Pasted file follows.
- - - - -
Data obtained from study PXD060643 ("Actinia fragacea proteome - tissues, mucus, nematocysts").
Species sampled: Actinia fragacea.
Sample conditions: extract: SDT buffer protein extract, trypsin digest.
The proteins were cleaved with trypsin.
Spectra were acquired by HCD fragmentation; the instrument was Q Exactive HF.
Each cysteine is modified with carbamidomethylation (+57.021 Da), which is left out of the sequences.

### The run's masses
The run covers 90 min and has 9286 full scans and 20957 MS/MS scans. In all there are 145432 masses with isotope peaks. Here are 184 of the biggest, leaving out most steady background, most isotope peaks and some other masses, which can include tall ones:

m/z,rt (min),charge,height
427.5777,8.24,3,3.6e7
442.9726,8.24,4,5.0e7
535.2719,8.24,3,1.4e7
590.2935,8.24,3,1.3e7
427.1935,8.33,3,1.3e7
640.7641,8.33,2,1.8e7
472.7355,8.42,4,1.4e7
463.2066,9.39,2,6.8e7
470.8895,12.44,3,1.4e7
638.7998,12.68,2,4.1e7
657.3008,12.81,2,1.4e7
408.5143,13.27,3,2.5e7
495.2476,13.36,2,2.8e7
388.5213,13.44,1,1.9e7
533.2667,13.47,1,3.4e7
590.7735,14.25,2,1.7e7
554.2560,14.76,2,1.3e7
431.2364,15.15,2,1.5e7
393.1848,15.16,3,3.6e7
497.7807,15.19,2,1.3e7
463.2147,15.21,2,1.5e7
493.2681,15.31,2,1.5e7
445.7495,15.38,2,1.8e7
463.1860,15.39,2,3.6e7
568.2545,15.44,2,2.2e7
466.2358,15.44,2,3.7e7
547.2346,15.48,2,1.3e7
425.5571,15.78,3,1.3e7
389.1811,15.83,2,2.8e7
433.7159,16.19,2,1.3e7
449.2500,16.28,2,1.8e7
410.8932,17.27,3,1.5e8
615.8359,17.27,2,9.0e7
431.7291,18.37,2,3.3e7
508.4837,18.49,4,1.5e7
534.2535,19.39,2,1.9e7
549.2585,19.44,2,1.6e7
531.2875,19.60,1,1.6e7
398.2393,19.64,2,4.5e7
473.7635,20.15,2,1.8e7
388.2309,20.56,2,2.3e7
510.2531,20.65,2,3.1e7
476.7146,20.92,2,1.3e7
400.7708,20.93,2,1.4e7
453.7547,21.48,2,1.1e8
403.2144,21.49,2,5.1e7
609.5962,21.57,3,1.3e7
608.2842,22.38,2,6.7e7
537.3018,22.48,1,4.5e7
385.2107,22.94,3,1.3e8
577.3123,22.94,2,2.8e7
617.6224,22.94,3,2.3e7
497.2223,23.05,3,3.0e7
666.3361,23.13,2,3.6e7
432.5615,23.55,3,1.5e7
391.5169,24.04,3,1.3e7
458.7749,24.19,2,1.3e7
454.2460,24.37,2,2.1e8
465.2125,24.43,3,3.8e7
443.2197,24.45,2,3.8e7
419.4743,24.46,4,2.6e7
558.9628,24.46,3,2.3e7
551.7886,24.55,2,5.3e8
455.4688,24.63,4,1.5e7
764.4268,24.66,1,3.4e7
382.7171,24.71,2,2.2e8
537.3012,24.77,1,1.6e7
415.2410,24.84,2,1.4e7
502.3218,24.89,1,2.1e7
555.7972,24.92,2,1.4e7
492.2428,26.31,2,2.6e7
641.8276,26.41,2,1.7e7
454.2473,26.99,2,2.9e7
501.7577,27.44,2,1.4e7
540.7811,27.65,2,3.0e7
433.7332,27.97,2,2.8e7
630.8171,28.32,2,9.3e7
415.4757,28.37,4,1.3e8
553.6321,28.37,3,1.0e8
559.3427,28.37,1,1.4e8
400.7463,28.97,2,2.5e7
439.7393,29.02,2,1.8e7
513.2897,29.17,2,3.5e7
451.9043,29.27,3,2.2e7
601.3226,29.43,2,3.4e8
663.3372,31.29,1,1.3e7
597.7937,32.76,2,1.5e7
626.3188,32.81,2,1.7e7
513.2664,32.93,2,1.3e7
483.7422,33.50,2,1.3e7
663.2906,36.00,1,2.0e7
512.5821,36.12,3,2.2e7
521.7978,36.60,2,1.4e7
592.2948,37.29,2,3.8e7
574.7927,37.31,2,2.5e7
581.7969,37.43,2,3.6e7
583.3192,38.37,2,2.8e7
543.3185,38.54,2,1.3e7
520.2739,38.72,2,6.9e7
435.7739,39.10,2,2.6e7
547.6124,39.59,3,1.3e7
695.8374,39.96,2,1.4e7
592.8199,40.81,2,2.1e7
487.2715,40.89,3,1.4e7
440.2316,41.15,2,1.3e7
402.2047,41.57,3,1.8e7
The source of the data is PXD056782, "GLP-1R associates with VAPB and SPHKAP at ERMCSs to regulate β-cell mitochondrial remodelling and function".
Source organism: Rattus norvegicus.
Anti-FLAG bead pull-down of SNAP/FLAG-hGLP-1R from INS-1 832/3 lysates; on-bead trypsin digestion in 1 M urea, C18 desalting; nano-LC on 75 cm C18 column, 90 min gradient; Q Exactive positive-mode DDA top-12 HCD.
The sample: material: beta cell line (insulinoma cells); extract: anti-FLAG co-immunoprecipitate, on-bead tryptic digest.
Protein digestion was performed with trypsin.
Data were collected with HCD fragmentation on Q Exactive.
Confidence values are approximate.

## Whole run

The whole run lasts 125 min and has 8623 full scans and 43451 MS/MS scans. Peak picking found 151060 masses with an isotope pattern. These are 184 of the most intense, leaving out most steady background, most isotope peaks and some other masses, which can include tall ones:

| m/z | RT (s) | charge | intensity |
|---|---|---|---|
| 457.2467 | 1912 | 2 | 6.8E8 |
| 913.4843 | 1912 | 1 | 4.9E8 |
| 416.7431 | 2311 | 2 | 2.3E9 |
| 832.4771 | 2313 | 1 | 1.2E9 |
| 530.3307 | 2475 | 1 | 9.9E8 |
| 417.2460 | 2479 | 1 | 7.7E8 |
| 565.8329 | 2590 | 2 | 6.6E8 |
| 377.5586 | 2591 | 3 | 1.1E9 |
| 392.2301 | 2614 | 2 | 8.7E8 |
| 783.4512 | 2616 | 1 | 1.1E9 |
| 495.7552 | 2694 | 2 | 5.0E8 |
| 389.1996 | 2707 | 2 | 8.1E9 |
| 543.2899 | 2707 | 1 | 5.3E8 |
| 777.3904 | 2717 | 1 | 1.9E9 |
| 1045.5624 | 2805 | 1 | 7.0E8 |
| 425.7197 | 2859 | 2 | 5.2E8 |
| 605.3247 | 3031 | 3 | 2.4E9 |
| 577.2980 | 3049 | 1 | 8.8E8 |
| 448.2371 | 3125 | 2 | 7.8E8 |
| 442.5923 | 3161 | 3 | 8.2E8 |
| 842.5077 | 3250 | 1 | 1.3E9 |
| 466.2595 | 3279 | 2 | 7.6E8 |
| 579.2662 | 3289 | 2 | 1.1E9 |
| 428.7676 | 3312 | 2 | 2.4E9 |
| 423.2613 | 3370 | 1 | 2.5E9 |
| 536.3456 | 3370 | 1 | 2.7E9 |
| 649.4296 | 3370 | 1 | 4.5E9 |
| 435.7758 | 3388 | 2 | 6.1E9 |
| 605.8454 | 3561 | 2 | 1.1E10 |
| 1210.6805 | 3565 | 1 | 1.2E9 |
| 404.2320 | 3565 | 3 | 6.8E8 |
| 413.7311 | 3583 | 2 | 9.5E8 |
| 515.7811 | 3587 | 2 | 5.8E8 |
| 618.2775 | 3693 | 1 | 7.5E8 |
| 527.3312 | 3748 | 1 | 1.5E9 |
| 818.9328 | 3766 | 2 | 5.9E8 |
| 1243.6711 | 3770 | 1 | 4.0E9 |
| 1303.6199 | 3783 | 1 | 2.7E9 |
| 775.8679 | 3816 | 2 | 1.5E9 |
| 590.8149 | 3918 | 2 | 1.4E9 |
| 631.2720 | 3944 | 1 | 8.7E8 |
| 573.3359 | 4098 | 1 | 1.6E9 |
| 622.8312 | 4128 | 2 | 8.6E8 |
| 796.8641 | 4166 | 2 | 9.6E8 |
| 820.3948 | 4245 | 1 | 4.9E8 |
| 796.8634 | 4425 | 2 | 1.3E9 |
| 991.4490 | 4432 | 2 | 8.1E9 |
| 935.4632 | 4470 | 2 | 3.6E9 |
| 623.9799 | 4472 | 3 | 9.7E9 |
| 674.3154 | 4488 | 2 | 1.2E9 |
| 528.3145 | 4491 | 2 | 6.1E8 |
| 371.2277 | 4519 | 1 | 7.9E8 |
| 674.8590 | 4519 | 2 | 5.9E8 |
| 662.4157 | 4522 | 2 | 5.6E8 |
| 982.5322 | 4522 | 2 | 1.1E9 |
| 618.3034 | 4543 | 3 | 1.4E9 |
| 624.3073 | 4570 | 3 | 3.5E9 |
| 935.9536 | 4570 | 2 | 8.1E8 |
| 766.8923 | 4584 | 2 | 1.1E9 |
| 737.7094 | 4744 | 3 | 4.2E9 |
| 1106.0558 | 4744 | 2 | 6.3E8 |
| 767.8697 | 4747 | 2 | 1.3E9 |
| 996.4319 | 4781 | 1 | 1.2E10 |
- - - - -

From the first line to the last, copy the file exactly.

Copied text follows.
Data obtained from study PXD060643 ("Actinia fragacea proteome - tissues, mucus, nematocysts").
Species sampled: Actinia fragacea.
Sample conditions: extract: SDT buffer protein extract, trypsin digest.
The proteins were cleaved with trypsin.
Spectra were acquired by HCD fragmentation; the instrument was Q Exactive HF.
Each cysteine is modified with carbamidomethylation (+57.021 Da), which is left out of the sequences.

### The run's masses
The run covers 90 min and has 9286 full scans and 20957 MS/MS scans. In all there are 145432 masses with isotope peaks. Here are 184 of the biggest, leaving out most steady background, most isotope peaks and some other masses, which can include tall ones:

m/z,rt (min),charge,height
427.5777,8.24,3,3.6e7
442.9726,8.24,4,5.0e7
535.2719,8.24,3,1.4e7
590.2935,8.24,3,1.3e7
427.1935,8.33,3,1.3e7
640.7641,8.33,2,1.8e7
472.7355,8.42,4,1.4e7
463.2066,9.39,2,6.8e7
470.8895,12.44,3,1.4e7
638.7998,12.68,2,4.1e7
657.3008,12.81,2,1.4e7
408.5143,13.27,3,2.5e7
495.2476,13.36,2,2.8e7
388.5213,13.44,1,1.9e7
533.2667,13.47,1,3.4e7
590.7735,14.25,2,1.7e7
554.2560,14.76,2,1.3e7
431.2364,15.15,2,1.5e7
393.1848,15.16,3,3.6e7
497.7807,15.19,2,1.3e7
463.2147,15.21,2,1.5e7
493.2681,15.31,2,1.5e7
445.7495,15.38,2,1.8e7
463.1860,15.39,2,3.6e7
568.2545,15.44,2,2.2e7
466.2358,15.44,2,3.7e7
547.2346,15.48,2,1.3e7
425.5571,15.78,3,1.3e7
389.1811,15.83,2,2.8e7
433.7159,16.19,2,1.3e7
449.2500,16.28,2,1.8e7
410.8932,17.27,3,1.5e8
615.8359,17.27,2,9.0e7
431.7291,18.37,2,3.3e7
508.4837,18.49,4,1.5e7
534.2535,19.39,2,1.9e7
549.2585,19.44,2,1.6e7
531.2875,19.60,1,1.6e7
398.2393,19.64,2,4.5e7
473.7635,20.15,2,1.8e7
388.2309,20.56,2,2.3e7
510.2531,20.65,2,3.1e7
476.7146,20.92,2,1.3e7
400.7708,20.93,2,1.4e7
453.7547,21.48,2,1.1e8
403.2144,21.49,2,5.1e7
609.5962,21.57,3,1.3e7
608.2842,22.38,2,6.7e7
537.3018,22.48,1,4.5e7
385.2107,22.94,3,1.3e8
577.3123,22.94,2,2.8e7
617.6224,22.94,3,2.3e7
497.2223,23.05,3,3.0e7
666.3361,23.13,2,3.6e7
432.5615,23.55,3,1.5e7
391.5169,24.04,3,1.3e7
458.7749,24.19,2,1.3e7
454.2460,24.37,2,2.1e8
465.2125,24.43,3,3.8e7
443.2197,24.45,2,3.8e7
419.4743,24.46,4,2.6e7
558.9628,24.46,3,2.3e7
551.7886,24.55,2,5.3e8
455.4688,24.63,4,1.5e7
764.4268,24.66,1,3.4e7
382.7171,24.71,2,2.2e8
537.3012,24.77,1,1.6e7
415.2410,24.84,2,1.4e7
502.3218,24.89,1,2.1e7
555.7972,24.92,2,1.4e7
492.2428,26.31,2,2.6e7
641.8276,26.41,2,1.7e7
454.2473,26.99,2,2.9e7
501.7577,27.44,2,1.4e7
540.7811,27.65,2,3.0e7
433.7332,27.97,2,2.8e7
630.8171,28.32,2,9.3e7
415.4757,28.37,4,1.3e8
553.6321,28.37,3,1.0e8
559.3427,28.37,1,1.4e8
400.7463,28.97,2,2.5e7
439.7393,29.02,2,1.8e7
513.2897,29.17,2,3.5e7
451.9043,29.27,3,2.2e7
601.3226,29.43,2,3.4e8
663.3372,31.29,1,1.3e7
597.7937,32.76,2,1.5e7
626.3188,32.81,2,1.7e7
513.2664,32.93,2,1.3e7
483.7422,33.50,2,1.3e7
663.2906,36.00,1,2.0e7
512.5821,36.12,3,2.2e7
521.7978,36.60,2,1.4e7
592.2948,37.29,2,3.8e7
574.7927,37.31,2,2.5e7
581.7969,37.43,2,3.6e7
583.3192,38.37,2,2.8e7
543.3185,38.54,2,1.3e7
520.2739,38.72,2,6.9e7
435.7739,39.10,2,2.6e7
547.6124,39.59,3,1.3e7
695.8374,39.96,2,1.4e7
592.8199,40.81,2,2.1e7
487.2715,40.89,3,1.4e7
440.2316,41.15,2,1.3e7
402.2047,41.57,3,1.8e7
The source of the data is PXD056782, "GLP-1R associates with VAPB and SPHKAP at ERMCSs to regulate β-cell mitochondrial remodelling and function".
Source organism: Rattus norvegicus.
Anti-FLAG bead pull-down of SNAP/FLAG-hGLP-1R from INS-1 832/3 lysates; on-bead trypsin digestion in 1 M urea, C18 desalting; nano-LC on 75 cm C18 column, 90 min gradient; Q Exactive positive-mode DDA top-12 HCD.
The sample: material: beta cell line (insulinoma cells); extract: anti-FLAG co-immunoprecipitate, on-bead tryptic digest.
Protein digestion was performed with trypsin.
Data were collected with HCD fragmentation on Q Exactive.
Confidence values are approximate.

## Whole run

The whole run lasts 125 min and has 8623 full scans and 43451 MS/MS scans. Peak picking found 151060 masses with an isotope pattern. These are 184 of the most intense, leaving out most steady background, most isotope peaks and some other masses, which can include tall ones:

| m/z | RT (s) | charge | intensity |
|---|---|---|---|
| 457.2467 | 1912 | 2 | 6.8E8 |
| 913.4843 | 1912 | 1 | 4.9E8 |
| 416.7431 | 2311 | 2 | 2.3E9 |
| 832.4771 | 2313 | 1 | 1.2E9 |
| 530.3307 | 2475 | 1 | 9.9E8 |
| 417.2460 | 2479 | 1 | 7.7E8 |
| 565.8329 | 2590 | 2 | 6.6E8 |
| 377.5586 | 2591 | 3 | 1.1E9 |
| 392.2301 | 2614 | 2 | 8.7E8 |
| 783.4512 | 2616 | 1 | 1.1E9 |
| 495.7552 | 2694 | 2 | 5.0E8 |
| 389.1996 | 2707 | 2 | 8.1E9 |
| 543.2899 | 2707 | 1 | 5.3E8 |
| 777.3904 | 2717 | 1 | 1.9E9 |
| 1045.5624 | 2805 | 1 | 7.0E8 |
| 425.7197 | 2859 | 2 | 5.2E8 |
| 605.3247 | 3031 | 3 | 2.4E9 |
| 577.2980 | 3049 | 1 | 8.8E8 |
| 448.2371 | 3125 | 2 | 7.8E8 |
| 442.5923 | 3161 | 3 | 8.2E8 |
| 842.5077 | 3250 | 1 | 1.3E9 |
| 466.2595 | 3279 | 2 | 7.6E8 |
| 579.2662 | 3289 | 2 | 1.1E9 |
| 428.7676 | 3312 | 2 | 2.4E9 |
| 423.2613 | 3370 | 1 | 2.5E9 |
| 536.3456 | 3370 | 1 | 2.7E9 |
| 649.4296 | 3370 | 1 | 4.5E9 |
| 435.7758 | 3388 | 2 | 6.1E9 |
| 605.8454 | 3561 | 2 | 1.1E10 |
| 1210.6805 | 3565 | 1 | 1.2E9 |
| 404.2320 | 3565 | 3 | 6.8E8 |
| 413.7311 | 3583 | 2 | 9.5E8 |
| 515.7811 | 3587 | 2 | 5.8E8 |
| 618.2775 | 3693 | 1 | 7.5E8 |
| 527.3312 | 3748 | 1 | 1.5E9 |
| 818.9328 | 3766 | 2 | 5.9E8 |
| 1243.6711 | 3770 | 1 | 4.0E9 |
| 1303.6199 | 3783 | 1 | 2.7E9 |
| 775.8679 | 3816 | 2 | 1.5E9 |
| 590.8149 | 3918 | 2 | 1.4E9 |
| 631.2720 | 3944 | 1 | 8.7E8 |
| 573.3359 | 4098 | 1 | 1.6E9 |
| 622.8312 | 4128 | 2 | 8.6E8 |
| 796.8641 | 4166 | 2 | 9.6E8 |
| 820.3948 | 4245 | 1 | 4.9E8 |
| 796.8634 | 4425 | 2 | 1.3E9 |
| 991.4490 | 4432 | 2 | 8.1E9 |
| 935.4632 | 4470 | 2 | 3.6E9 |
| 623.9799 | 4472 | 3 | 9.7E9 |
| 674.3154 | 4488 | 2 | 1.2E9 |
| 528.3145 | 4491 | 2 | 6.1E8 |
| 371.2277 | 4519 | 1 | 7.9E8 |
| 674.8590 | 4519 | 2 | 5.9E8 |
| 662.4157 | 4522 | 2 | 5.6E8 |
| 982.5322 | 4522 | 2 | 1.1E9 |
| 618.3034 | 4543 | 3 | 1.4E9 |
| 624.3073 | 4570 | 3 | 3.5E9 |
| 935.9536 | 4570 | 2 | 8.1E8 |
| 766.8923 | 4584 | 2 | 1.1E9 |
| 737.7094 | 4744 | 3 | 4.2E9 |
| 1106.0558 | 4744 | 2 | 6.3E8 |
| 767.8697 | 4747 | 2 | 1.3E9 |
| 996.4319 | 4781 | 1 | 1.2E10 |